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Instructor Class Description

Time Schedule:

Jean G. Eisele
B EDUC 315
Bothell Campus

History of Education in the United States

A historical survey of education. Emphasis on relationship between idea and practice. Topics include education and colonialism, formation of state school systems, progressive education, policy and practice, equal access and opportunity, education and social structure, and standards and reform.

Class description

The spring course on the history of American schooling will be “revolutionary” in itself. Rather than following chronological sequence, we’ll explore history in REVERSE chronological order, much as a mystery searching for clues to explain what has just happened. Beginning with the present state of American schools, we’ll examine those events/policies/attitudes that today’s schools are representing. Then ask, “How did these schools come to be?” And we’ll explore the previous era for evolving trends. Each era is representative of its time. Educational decisions are based on current events, current philosophy, trends, and what appears to be the students’ futures. Going back one era at a time, eventually we’ll trace these theories/trends/philosophies back through time to Colonial Days, where American schooling all began. This course is not for the faint of heart. While I’ve taught history courses before, I’ve never begun at the end and ended up at the beginning. It may work. Or we may discover why history courses never run this way. If you’re up for a mystery adventure backwards through time, I’ll see you at 1:30 on April 2nd in LB1-203.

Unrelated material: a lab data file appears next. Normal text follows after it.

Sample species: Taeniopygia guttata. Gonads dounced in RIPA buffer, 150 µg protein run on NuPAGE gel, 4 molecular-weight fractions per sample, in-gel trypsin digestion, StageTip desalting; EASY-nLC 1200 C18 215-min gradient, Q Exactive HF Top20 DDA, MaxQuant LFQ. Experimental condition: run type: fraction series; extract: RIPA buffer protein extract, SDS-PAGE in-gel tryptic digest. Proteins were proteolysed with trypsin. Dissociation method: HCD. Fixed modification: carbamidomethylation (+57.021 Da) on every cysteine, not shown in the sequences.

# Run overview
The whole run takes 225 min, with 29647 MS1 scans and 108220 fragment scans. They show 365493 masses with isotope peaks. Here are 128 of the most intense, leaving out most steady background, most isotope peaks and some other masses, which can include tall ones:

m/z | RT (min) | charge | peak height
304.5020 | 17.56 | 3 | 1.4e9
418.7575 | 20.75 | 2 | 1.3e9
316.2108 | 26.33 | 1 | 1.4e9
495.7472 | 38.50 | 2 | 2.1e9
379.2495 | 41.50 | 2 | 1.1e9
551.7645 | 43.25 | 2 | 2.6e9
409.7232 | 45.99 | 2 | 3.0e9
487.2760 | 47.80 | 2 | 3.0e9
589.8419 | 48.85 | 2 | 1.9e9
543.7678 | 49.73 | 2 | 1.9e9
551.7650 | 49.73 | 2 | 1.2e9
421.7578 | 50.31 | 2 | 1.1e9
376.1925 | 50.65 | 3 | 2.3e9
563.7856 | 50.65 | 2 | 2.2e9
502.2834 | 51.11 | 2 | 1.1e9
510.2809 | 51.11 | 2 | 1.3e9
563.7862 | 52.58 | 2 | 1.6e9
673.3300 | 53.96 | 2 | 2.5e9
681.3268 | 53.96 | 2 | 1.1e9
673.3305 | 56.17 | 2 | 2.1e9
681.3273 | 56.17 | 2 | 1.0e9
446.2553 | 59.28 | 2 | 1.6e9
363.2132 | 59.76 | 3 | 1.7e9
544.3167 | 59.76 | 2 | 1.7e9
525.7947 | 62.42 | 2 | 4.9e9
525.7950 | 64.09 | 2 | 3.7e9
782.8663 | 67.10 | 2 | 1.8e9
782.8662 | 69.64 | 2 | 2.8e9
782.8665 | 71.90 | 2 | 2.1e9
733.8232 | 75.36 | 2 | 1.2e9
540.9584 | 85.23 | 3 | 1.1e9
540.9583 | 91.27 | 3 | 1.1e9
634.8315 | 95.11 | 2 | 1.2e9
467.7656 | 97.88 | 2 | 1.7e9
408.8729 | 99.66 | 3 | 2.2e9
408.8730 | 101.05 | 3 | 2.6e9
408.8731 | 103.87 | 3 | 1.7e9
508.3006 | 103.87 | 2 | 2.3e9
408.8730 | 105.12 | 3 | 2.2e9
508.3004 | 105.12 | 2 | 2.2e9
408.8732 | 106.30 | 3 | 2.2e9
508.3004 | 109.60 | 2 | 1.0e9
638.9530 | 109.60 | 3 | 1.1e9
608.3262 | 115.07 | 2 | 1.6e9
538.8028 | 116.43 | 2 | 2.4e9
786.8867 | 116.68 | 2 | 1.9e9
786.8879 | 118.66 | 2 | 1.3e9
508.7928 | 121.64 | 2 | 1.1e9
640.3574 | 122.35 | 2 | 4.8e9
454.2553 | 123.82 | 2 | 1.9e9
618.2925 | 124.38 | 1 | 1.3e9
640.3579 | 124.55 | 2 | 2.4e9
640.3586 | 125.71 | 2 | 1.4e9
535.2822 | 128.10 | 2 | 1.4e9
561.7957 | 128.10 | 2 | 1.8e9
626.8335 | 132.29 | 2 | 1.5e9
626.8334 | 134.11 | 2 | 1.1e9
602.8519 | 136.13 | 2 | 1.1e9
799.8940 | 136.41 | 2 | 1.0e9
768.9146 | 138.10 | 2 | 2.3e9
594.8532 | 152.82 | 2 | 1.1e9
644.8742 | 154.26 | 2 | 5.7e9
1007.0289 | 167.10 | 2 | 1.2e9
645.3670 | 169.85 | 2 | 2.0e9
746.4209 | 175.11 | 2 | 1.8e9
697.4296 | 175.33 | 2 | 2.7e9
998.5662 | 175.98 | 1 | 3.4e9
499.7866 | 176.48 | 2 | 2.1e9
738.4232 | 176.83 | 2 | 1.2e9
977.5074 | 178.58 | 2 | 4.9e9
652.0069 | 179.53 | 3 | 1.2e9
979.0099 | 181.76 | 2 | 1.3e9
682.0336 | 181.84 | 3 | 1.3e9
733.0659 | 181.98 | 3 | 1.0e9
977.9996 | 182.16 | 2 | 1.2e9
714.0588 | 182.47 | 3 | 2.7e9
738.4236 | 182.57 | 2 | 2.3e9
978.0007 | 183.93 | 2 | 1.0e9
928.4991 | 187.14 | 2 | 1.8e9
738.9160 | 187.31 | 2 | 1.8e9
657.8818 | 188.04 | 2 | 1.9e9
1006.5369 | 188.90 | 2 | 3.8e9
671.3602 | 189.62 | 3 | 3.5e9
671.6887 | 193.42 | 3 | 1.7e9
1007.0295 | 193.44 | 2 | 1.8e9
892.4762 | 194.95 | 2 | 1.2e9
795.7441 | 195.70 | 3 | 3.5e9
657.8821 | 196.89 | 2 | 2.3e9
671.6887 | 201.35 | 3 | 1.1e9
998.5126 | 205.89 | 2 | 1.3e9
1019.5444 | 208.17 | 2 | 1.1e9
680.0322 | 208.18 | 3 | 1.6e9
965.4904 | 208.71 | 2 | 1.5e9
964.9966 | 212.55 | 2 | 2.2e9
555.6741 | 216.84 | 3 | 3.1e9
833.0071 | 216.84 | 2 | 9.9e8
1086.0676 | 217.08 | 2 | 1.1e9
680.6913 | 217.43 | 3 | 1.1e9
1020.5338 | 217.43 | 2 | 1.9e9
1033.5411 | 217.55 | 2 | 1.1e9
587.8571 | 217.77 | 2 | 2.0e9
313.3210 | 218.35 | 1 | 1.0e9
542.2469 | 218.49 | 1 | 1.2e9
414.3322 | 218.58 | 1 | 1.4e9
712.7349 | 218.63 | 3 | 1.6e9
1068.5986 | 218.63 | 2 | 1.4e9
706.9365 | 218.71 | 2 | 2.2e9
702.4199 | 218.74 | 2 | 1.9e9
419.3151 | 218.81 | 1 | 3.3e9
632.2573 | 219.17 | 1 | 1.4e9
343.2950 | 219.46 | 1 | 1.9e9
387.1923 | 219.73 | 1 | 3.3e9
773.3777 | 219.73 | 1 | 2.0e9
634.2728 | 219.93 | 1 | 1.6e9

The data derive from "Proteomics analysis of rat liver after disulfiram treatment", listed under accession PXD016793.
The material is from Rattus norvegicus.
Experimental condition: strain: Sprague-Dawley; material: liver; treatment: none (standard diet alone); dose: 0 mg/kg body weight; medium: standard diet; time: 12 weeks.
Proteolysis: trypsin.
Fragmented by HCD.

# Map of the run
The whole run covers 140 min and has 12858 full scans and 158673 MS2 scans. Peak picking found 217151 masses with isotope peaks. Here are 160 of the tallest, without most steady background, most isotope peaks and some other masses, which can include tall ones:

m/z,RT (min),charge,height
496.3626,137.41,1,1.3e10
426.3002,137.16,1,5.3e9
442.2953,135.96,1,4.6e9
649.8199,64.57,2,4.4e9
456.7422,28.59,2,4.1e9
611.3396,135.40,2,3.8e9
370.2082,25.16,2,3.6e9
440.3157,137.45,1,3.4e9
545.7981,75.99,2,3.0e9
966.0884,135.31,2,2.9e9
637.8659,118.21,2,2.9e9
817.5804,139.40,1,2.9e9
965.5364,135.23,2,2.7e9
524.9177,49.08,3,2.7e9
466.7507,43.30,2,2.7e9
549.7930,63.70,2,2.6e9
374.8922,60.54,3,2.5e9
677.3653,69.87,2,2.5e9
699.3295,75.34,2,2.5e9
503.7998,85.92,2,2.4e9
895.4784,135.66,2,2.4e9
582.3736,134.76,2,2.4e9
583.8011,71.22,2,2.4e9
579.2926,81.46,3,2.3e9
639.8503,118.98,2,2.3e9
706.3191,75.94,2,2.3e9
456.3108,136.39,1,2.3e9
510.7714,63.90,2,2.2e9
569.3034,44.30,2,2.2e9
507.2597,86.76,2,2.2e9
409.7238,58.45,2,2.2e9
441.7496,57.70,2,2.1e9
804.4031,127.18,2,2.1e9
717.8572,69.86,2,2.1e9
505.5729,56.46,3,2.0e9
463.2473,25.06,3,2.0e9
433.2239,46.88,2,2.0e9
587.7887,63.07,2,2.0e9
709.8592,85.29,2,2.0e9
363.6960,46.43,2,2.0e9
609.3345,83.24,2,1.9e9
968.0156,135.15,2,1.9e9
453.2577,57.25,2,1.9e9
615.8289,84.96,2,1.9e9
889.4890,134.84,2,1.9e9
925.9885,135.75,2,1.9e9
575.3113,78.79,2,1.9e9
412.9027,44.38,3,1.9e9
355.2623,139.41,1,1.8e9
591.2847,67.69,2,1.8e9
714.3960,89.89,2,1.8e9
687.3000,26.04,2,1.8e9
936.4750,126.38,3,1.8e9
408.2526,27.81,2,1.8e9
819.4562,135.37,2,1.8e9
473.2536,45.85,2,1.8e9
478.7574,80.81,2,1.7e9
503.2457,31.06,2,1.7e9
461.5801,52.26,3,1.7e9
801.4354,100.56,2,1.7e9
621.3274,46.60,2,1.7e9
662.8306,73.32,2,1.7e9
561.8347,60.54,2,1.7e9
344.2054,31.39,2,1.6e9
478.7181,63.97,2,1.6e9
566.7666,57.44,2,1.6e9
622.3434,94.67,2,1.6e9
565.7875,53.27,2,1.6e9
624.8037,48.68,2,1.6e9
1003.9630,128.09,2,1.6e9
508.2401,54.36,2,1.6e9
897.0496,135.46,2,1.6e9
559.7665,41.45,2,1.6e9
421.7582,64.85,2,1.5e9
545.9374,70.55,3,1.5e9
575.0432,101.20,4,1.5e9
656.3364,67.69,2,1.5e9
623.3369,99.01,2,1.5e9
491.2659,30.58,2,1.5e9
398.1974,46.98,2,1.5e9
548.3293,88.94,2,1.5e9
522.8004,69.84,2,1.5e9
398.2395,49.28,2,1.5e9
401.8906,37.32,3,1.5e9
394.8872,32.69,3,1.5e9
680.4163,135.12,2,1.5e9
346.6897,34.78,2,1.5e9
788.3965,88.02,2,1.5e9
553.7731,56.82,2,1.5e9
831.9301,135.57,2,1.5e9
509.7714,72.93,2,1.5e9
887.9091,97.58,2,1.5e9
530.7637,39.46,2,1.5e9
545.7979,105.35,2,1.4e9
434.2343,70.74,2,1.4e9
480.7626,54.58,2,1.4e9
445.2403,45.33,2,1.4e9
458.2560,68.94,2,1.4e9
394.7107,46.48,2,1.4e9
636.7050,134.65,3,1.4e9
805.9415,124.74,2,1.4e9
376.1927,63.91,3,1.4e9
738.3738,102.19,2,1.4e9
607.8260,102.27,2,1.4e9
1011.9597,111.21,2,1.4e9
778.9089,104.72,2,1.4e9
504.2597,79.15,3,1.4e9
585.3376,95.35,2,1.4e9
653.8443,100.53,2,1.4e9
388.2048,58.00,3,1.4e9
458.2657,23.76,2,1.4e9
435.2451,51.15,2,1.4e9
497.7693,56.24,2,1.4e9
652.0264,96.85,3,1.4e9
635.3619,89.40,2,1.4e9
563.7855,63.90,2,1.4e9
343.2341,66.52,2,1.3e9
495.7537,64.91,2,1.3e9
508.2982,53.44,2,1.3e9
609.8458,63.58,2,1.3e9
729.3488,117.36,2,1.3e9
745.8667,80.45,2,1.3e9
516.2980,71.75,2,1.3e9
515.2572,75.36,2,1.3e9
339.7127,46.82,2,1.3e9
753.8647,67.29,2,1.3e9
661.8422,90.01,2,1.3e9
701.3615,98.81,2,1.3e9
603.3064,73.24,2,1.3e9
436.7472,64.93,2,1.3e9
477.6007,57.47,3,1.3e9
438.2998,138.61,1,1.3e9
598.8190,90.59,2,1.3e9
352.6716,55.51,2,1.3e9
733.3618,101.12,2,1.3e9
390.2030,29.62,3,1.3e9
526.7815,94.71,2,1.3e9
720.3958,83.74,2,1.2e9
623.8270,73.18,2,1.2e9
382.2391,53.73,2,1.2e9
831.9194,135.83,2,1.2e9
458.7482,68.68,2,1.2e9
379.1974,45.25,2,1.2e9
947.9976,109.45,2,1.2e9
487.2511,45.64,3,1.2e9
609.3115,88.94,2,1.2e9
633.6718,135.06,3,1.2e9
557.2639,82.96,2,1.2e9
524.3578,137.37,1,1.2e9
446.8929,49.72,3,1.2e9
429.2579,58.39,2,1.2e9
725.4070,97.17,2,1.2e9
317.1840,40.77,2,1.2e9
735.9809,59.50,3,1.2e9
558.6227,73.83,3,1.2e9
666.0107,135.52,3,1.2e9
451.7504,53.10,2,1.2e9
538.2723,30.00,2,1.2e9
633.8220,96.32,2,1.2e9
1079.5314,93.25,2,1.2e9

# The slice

Student learning goals

By the end of this course, you should: Be familiar with the overview of the history of American schooling from the colonial Era through the present,

Be able to articulate how the ideas of education have translated into practice across time, and

Be able to articulate how ideas about diversity and pluralism have impacted the practice of American schooling.

General method of instruction

Readings, class discussion, videos, student presentations, ongoing timeline development

Recommended preparation

Class assignments and grading


The information above is intended to be helpful in choosing courses. Because the instructor may further develop his/her plans for this course, its characteristics are subject to change without notice. In most cases, the official course syllabus will be distributed on the first day of class.
Last Update by Jean G. Eisele
Date: 02/20/2013